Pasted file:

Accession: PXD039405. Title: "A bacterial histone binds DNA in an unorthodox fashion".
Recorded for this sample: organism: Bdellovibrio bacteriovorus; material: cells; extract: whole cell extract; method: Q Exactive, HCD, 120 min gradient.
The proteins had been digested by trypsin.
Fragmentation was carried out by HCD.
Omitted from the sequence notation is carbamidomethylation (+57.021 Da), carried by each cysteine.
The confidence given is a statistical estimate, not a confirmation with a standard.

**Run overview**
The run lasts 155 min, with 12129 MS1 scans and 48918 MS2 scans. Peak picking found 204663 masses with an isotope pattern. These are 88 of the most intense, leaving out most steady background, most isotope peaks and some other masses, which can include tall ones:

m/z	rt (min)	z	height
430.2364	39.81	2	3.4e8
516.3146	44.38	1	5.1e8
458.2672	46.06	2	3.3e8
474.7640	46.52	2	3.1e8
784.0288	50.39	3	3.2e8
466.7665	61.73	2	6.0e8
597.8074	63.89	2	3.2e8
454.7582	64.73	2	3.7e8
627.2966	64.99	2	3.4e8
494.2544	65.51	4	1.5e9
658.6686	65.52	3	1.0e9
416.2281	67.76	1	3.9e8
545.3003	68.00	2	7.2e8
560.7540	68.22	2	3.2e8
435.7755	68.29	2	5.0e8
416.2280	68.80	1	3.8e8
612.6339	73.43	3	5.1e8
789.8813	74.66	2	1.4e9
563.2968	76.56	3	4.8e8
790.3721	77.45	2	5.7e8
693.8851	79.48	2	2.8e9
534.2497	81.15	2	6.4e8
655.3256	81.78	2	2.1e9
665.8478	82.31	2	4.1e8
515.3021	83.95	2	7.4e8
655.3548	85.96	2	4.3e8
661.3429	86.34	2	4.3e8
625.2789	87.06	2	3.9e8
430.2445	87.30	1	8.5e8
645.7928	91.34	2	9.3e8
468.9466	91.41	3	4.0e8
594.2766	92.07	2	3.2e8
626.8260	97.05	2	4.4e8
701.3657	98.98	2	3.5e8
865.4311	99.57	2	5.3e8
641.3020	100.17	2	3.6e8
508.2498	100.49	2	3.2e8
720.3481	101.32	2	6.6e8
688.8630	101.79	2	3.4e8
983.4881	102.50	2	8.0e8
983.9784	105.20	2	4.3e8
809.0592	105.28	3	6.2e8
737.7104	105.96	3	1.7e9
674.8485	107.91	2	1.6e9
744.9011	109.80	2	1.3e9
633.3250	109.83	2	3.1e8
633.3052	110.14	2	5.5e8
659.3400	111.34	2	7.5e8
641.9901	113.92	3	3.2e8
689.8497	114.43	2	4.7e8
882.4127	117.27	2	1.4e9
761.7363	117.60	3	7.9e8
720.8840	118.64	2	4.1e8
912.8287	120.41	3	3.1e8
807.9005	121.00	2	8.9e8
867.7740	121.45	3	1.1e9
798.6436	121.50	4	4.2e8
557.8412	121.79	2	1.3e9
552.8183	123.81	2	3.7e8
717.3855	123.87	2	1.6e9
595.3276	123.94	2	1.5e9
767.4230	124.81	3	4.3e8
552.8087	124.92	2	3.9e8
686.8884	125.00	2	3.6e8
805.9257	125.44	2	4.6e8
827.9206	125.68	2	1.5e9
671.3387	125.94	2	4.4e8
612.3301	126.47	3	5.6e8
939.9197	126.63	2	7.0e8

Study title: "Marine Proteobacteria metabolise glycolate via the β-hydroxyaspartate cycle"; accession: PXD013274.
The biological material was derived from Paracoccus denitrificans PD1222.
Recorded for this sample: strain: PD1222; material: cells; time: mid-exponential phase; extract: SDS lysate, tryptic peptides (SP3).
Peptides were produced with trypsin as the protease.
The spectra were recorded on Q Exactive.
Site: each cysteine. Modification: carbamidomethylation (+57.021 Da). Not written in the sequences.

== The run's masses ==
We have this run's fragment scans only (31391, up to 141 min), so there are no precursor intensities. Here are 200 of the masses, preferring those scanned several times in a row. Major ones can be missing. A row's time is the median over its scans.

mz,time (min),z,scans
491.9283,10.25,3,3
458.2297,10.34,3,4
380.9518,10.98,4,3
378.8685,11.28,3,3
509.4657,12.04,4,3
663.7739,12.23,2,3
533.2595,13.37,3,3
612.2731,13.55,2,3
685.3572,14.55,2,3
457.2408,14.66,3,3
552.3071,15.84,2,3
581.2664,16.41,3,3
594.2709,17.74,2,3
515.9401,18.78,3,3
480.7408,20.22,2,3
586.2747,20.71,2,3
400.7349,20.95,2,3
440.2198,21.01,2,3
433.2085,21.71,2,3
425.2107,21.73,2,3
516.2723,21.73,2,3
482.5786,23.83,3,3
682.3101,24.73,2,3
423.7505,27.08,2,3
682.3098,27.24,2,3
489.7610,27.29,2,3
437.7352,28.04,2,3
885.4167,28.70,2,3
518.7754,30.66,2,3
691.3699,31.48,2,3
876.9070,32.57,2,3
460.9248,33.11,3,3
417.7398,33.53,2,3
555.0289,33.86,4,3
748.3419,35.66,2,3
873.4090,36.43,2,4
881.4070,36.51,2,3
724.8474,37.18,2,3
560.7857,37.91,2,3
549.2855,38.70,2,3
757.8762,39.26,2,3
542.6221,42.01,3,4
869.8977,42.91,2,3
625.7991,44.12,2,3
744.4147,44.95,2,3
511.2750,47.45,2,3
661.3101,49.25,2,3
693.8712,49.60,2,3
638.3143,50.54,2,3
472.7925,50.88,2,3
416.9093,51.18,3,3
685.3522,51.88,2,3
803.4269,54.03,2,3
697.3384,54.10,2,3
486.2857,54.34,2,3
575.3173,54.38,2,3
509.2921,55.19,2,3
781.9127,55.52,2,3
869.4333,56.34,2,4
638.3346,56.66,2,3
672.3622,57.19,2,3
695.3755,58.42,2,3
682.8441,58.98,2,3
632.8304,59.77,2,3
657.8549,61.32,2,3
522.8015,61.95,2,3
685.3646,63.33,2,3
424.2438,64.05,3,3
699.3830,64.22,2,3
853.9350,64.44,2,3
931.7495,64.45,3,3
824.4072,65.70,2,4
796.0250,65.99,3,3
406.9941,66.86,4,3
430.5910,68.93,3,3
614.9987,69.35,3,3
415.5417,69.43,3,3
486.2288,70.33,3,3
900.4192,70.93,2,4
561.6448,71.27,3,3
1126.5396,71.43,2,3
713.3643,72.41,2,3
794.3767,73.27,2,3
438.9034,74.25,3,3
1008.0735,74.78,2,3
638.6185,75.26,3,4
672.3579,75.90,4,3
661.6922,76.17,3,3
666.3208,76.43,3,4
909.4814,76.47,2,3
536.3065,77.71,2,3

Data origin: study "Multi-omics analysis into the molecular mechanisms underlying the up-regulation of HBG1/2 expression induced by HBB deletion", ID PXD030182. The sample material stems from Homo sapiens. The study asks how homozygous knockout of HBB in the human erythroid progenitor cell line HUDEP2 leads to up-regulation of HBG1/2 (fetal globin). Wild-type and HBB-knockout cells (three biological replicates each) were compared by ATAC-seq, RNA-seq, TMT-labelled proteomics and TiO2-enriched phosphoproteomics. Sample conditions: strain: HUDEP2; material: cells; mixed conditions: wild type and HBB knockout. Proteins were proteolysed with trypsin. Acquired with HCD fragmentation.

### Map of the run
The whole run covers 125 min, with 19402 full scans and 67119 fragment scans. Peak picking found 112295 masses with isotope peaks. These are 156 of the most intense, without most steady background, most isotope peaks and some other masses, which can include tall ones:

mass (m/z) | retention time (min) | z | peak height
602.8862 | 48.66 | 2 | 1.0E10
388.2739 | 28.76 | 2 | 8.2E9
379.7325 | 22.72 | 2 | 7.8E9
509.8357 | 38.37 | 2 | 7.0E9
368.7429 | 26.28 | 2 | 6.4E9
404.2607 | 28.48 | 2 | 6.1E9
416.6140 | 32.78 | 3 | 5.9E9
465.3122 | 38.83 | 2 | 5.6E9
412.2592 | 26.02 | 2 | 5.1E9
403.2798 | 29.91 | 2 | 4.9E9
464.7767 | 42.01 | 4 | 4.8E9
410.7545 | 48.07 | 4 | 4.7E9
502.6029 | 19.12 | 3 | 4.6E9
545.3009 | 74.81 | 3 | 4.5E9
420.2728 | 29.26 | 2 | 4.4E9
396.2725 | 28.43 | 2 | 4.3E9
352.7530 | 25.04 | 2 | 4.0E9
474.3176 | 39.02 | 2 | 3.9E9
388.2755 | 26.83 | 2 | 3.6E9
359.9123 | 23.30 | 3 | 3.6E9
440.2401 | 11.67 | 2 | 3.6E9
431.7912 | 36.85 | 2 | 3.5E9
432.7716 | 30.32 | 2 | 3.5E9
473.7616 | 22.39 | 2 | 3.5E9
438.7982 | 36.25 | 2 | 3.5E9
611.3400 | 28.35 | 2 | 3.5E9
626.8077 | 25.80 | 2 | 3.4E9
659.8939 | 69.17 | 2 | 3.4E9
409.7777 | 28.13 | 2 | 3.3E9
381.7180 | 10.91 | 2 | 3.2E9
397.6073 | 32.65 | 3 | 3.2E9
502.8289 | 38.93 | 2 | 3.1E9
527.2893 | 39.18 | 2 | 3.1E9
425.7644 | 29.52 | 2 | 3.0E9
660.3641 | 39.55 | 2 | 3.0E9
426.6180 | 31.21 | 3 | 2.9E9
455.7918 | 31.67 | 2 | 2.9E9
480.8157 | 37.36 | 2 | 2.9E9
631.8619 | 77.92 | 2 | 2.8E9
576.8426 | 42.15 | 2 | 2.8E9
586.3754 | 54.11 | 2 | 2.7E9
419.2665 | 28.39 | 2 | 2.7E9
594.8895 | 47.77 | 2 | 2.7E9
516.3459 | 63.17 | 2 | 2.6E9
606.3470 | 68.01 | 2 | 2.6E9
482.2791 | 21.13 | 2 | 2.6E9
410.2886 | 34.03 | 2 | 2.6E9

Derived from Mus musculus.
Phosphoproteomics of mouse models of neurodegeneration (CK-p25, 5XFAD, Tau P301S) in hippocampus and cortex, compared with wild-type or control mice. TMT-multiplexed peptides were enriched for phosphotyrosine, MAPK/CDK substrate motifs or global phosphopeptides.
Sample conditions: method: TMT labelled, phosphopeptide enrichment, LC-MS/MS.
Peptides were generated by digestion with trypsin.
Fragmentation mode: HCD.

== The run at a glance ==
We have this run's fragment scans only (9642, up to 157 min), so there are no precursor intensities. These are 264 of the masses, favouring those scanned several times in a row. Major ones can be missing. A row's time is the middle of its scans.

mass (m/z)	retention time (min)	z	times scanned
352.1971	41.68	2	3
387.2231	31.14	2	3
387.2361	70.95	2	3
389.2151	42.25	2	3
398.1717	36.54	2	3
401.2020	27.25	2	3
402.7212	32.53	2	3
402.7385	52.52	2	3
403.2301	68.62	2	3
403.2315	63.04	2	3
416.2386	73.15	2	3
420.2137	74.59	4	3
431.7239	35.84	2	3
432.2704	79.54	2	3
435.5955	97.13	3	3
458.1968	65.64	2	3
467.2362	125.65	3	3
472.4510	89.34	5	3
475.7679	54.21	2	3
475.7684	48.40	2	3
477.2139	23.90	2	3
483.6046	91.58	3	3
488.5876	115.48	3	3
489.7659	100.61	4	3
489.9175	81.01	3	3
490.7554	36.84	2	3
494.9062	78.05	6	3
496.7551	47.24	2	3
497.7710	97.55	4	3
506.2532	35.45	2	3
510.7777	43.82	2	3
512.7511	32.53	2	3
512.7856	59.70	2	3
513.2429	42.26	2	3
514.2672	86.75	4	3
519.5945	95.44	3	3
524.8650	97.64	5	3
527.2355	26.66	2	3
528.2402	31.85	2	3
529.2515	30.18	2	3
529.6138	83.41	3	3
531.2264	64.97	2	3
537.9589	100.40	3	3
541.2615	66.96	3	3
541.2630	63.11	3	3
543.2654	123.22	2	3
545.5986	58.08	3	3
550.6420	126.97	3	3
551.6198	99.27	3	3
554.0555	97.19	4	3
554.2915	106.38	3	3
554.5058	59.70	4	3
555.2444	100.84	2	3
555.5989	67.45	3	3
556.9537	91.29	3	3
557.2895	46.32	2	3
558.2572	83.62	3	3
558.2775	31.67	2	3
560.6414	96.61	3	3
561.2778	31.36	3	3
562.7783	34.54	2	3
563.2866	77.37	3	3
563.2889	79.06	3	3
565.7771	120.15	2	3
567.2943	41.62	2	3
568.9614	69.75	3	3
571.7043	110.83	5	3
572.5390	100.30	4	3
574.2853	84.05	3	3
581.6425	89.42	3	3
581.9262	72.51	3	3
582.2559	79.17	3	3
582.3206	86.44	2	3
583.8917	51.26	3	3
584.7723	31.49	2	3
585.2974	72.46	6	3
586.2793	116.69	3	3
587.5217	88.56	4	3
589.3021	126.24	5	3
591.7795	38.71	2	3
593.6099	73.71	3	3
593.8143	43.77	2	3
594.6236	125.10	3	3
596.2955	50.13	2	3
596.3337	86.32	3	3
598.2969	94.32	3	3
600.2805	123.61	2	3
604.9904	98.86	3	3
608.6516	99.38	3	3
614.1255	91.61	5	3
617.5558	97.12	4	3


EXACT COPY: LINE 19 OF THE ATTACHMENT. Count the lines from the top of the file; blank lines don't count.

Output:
494.2544	65.51	4	1.5e9